Ryanair CEO, Michael O’Leary, brands Germany’s Lufthansa as “Drunk Uncle at a Wedding”

Ryanair CEO, Michael O’Leary, brands Germany's Lufthansa as
Ryanair CEO, Michael O’Leary, brands Germany's Lufthansa as "Drunk Uncle at a Wedding"

CEO of Ryanair, Michael O’Leary, has branded Lufthansa as a “Drunk Uncle at a Wedding” in a statement he made last week questioning state aid and loans and tax breaks given to some of Europe’s largest airlines.

Lufthansa subsidiary, Austrian Airlines has made a request for €767 million ($831 million) in state grants and loans and the flagship carrier itself has just recently finalised a state aid rescue package worth up to 10 billion euros ($10.8 billion) after the Coronavirus crisis forced the airline to ground nearly all of its aircraft.

According to O’Leary, Ryanair has enough liquidity to weather the initial storm of the coronavirus pandemic and it is not keen on asking for government support during the time that much of its fleet is grounded. However, the airline has raised concern that because of the inflated cash positions of other airlines, who could subside the cost of their flights in order to gain market share, Ryanair may be left behind when passenger activity returns in the coming weeks.

Not holding back his words, O’Leary said:

“Lufthansa is going around hoovering up state aid like the drunken uncle at the end of a wedding, drinking from all the empty glasses. They can’t help themselves. […] We don’t want state aid, but we’re now being asked to compete with not one hand, but two hands tied behind our back.”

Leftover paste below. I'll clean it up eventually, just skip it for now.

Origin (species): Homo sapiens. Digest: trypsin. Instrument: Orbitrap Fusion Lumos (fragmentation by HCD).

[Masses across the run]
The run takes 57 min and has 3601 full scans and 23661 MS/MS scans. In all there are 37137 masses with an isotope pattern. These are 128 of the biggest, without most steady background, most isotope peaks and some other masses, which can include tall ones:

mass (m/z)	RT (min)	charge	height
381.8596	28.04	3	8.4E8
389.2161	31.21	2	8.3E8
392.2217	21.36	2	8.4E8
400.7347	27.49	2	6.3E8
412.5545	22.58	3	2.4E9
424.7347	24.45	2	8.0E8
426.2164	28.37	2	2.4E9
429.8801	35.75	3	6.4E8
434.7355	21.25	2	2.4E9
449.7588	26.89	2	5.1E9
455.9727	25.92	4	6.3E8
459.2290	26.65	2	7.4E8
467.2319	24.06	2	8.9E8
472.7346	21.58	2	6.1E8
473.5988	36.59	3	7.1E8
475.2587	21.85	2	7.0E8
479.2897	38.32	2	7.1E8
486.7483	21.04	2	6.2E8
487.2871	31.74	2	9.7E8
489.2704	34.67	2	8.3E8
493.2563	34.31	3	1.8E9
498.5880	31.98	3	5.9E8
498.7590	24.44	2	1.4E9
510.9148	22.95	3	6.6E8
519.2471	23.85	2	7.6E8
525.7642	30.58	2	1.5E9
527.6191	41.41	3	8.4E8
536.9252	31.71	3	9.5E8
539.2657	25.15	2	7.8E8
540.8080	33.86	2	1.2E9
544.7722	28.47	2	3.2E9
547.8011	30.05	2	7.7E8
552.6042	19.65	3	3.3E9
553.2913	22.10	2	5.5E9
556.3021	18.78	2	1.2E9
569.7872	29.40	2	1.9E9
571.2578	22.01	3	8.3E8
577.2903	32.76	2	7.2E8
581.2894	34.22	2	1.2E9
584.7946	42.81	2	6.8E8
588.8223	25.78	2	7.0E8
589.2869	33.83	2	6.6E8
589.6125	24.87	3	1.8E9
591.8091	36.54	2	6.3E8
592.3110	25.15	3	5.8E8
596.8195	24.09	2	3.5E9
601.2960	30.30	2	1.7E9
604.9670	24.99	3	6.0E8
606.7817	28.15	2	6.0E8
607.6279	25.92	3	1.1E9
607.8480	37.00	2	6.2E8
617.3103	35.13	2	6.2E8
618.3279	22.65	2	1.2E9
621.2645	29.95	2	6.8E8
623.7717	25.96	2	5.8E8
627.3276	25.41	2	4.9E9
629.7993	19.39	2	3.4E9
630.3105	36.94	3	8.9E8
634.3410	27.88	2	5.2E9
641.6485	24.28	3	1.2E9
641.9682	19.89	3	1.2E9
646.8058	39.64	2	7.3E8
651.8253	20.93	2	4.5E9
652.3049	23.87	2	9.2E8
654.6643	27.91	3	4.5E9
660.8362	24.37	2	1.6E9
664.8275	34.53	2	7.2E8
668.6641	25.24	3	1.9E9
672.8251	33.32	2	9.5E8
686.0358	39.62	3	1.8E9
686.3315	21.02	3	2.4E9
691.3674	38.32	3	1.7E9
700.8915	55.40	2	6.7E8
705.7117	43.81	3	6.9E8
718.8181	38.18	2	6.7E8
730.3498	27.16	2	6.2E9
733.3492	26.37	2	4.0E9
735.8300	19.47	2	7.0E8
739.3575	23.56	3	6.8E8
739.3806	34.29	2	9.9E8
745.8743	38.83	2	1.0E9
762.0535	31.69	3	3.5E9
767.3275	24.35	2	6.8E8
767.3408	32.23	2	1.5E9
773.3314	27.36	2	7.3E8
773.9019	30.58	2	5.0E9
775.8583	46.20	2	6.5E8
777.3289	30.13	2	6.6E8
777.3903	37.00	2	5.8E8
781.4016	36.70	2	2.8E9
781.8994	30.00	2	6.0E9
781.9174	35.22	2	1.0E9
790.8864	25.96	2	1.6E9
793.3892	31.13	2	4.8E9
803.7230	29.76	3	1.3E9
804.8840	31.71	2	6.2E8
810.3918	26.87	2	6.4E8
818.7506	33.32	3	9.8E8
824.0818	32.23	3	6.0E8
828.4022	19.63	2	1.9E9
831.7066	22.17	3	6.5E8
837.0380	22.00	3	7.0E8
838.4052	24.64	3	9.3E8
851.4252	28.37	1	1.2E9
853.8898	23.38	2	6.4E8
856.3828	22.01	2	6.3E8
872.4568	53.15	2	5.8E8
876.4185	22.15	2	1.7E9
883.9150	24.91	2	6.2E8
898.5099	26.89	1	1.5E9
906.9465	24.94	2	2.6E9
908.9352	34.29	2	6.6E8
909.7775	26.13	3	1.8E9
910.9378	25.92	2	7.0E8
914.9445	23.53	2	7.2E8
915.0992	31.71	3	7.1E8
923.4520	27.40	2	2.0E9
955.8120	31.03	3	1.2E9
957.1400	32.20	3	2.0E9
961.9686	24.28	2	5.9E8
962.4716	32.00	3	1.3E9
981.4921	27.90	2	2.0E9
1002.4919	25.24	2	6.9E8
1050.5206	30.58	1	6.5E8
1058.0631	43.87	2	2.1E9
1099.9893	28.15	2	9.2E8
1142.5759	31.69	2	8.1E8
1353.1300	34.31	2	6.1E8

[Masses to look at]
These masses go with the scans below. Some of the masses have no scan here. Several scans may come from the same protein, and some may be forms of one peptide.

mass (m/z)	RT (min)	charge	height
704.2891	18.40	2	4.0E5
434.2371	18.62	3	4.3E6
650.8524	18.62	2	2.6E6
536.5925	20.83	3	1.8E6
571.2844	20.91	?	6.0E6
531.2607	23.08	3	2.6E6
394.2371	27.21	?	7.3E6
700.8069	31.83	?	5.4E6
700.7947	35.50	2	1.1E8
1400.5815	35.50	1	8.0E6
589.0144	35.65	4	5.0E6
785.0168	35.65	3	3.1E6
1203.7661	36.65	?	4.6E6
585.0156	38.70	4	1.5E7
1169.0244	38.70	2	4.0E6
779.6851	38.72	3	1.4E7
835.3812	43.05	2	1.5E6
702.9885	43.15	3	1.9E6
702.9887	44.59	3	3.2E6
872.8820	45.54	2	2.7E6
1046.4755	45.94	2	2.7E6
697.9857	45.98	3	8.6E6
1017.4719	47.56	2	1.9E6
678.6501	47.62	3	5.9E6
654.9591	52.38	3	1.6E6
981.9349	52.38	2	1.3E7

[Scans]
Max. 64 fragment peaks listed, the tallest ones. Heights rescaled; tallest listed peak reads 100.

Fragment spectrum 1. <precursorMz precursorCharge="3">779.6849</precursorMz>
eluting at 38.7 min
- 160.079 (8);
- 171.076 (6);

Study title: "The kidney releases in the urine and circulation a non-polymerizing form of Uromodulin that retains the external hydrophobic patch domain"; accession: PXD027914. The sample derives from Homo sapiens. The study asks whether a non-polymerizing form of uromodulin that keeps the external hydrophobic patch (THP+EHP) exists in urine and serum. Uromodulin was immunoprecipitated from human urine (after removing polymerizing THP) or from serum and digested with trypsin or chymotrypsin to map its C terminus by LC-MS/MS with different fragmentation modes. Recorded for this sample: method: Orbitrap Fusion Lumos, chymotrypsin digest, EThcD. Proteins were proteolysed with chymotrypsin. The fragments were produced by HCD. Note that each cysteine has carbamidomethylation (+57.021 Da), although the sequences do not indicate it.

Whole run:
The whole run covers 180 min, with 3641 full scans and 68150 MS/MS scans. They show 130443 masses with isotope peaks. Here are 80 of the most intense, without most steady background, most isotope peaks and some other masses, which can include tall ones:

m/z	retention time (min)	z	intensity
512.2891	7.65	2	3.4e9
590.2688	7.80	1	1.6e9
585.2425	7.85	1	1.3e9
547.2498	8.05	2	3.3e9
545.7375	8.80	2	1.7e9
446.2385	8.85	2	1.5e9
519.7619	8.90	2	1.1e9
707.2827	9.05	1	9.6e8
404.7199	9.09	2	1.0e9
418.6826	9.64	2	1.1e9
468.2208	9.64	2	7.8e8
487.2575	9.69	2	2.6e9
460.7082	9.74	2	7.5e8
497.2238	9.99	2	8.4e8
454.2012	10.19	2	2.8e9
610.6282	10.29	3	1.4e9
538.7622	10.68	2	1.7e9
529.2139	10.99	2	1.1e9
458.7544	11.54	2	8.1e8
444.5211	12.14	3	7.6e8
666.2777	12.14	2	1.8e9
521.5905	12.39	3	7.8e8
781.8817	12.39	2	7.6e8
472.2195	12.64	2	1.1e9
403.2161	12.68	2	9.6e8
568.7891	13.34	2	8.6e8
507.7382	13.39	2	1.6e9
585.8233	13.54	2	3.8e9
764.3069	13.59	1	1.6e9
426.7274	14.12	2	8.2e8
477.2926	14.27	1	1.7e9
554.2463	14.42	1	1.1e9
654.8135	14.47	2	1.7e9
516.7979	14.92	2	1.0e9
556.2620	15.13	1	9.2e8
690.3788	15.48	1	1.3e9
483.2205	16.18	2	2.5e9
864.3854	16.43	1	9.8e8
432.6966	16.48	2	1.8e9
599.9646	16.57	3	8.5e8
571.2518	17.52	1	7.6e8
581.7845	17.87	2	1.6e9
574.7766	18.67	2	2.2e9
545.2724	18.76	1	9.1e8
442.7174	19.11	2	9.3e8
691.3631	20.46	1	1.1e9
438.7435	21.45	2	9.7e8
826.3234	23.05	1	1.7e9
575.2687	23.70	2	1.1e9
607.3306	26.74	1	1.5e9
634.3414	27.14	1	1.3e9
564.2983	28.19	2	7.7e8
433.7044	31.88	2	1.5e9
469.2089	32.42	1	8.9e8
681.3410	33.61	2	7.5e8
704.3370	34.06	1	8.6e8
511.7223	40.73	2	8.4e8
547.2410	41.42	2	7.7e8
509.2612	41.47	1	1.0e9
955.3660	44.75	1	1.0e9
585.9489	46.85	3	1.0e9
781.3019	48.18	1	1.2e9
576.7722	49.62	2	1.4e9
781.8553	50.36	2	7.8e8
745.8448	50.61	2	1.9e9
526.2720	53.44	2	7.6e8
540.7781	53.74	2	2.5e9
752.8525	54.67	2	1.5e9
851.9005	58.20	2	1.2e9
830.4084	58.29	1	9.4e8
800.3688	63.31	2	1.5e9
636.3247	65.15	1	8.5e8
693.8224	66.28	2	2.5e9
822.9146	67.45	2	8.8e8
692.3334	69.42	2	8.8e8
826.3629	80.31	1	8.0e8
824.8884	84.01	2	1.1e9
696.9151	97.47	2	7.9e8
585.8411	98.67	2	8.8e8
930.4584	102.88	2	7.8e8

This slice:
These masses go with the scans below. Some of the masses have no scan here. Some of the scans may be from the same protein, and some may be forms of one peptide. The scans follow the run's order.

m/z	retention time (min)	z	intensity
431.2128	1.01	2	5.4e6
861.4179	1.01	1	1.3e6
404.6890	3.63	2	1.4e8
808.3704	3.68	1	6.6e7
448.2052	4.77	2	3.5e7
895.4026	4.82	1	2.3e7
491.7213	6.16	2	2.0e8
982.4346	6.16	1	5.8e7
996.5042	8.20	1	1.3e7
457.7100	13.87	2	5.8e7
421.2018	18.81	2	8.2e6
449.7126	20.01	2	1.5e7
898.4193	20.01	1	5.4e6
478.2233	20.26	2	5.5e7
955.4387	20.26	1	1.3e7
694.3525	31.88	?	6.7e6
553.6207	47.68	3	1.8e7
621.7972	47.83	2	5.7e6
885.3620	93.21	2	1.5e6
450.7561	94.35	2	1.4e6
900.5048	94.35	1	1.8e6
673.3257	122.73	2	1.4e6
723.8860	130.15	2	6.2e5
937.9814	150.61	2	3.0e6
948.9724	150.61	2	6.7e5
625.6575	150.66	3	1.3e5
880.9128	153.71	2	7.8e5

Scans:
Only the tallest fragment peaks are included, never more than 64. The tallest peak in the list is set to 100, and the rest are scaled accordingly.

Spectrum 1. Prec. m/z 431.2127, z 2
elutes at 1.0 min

Like all airlines, Ryanair is feling the pinch and it has recently announced that around 250 members of staff need not return to work at the beginning of June. Jobs are being cut from its offices in Madrid, Stansted, Dublin, and Wroclaw. Another 3.000 jobs are also at risk.

Related: Ryanair announces 250 job cuts at Madrid, Dublin, Stansted, and Wroclaw offices

Airlines are slowly gearing up to begin operations in the next six weeks or so with Ryanair announcing that it expects around 40% of its fleet to be airborne as it reinstates as much as 90% of its normal schedule. Nonetheless, it could take some time for operations to return to normal.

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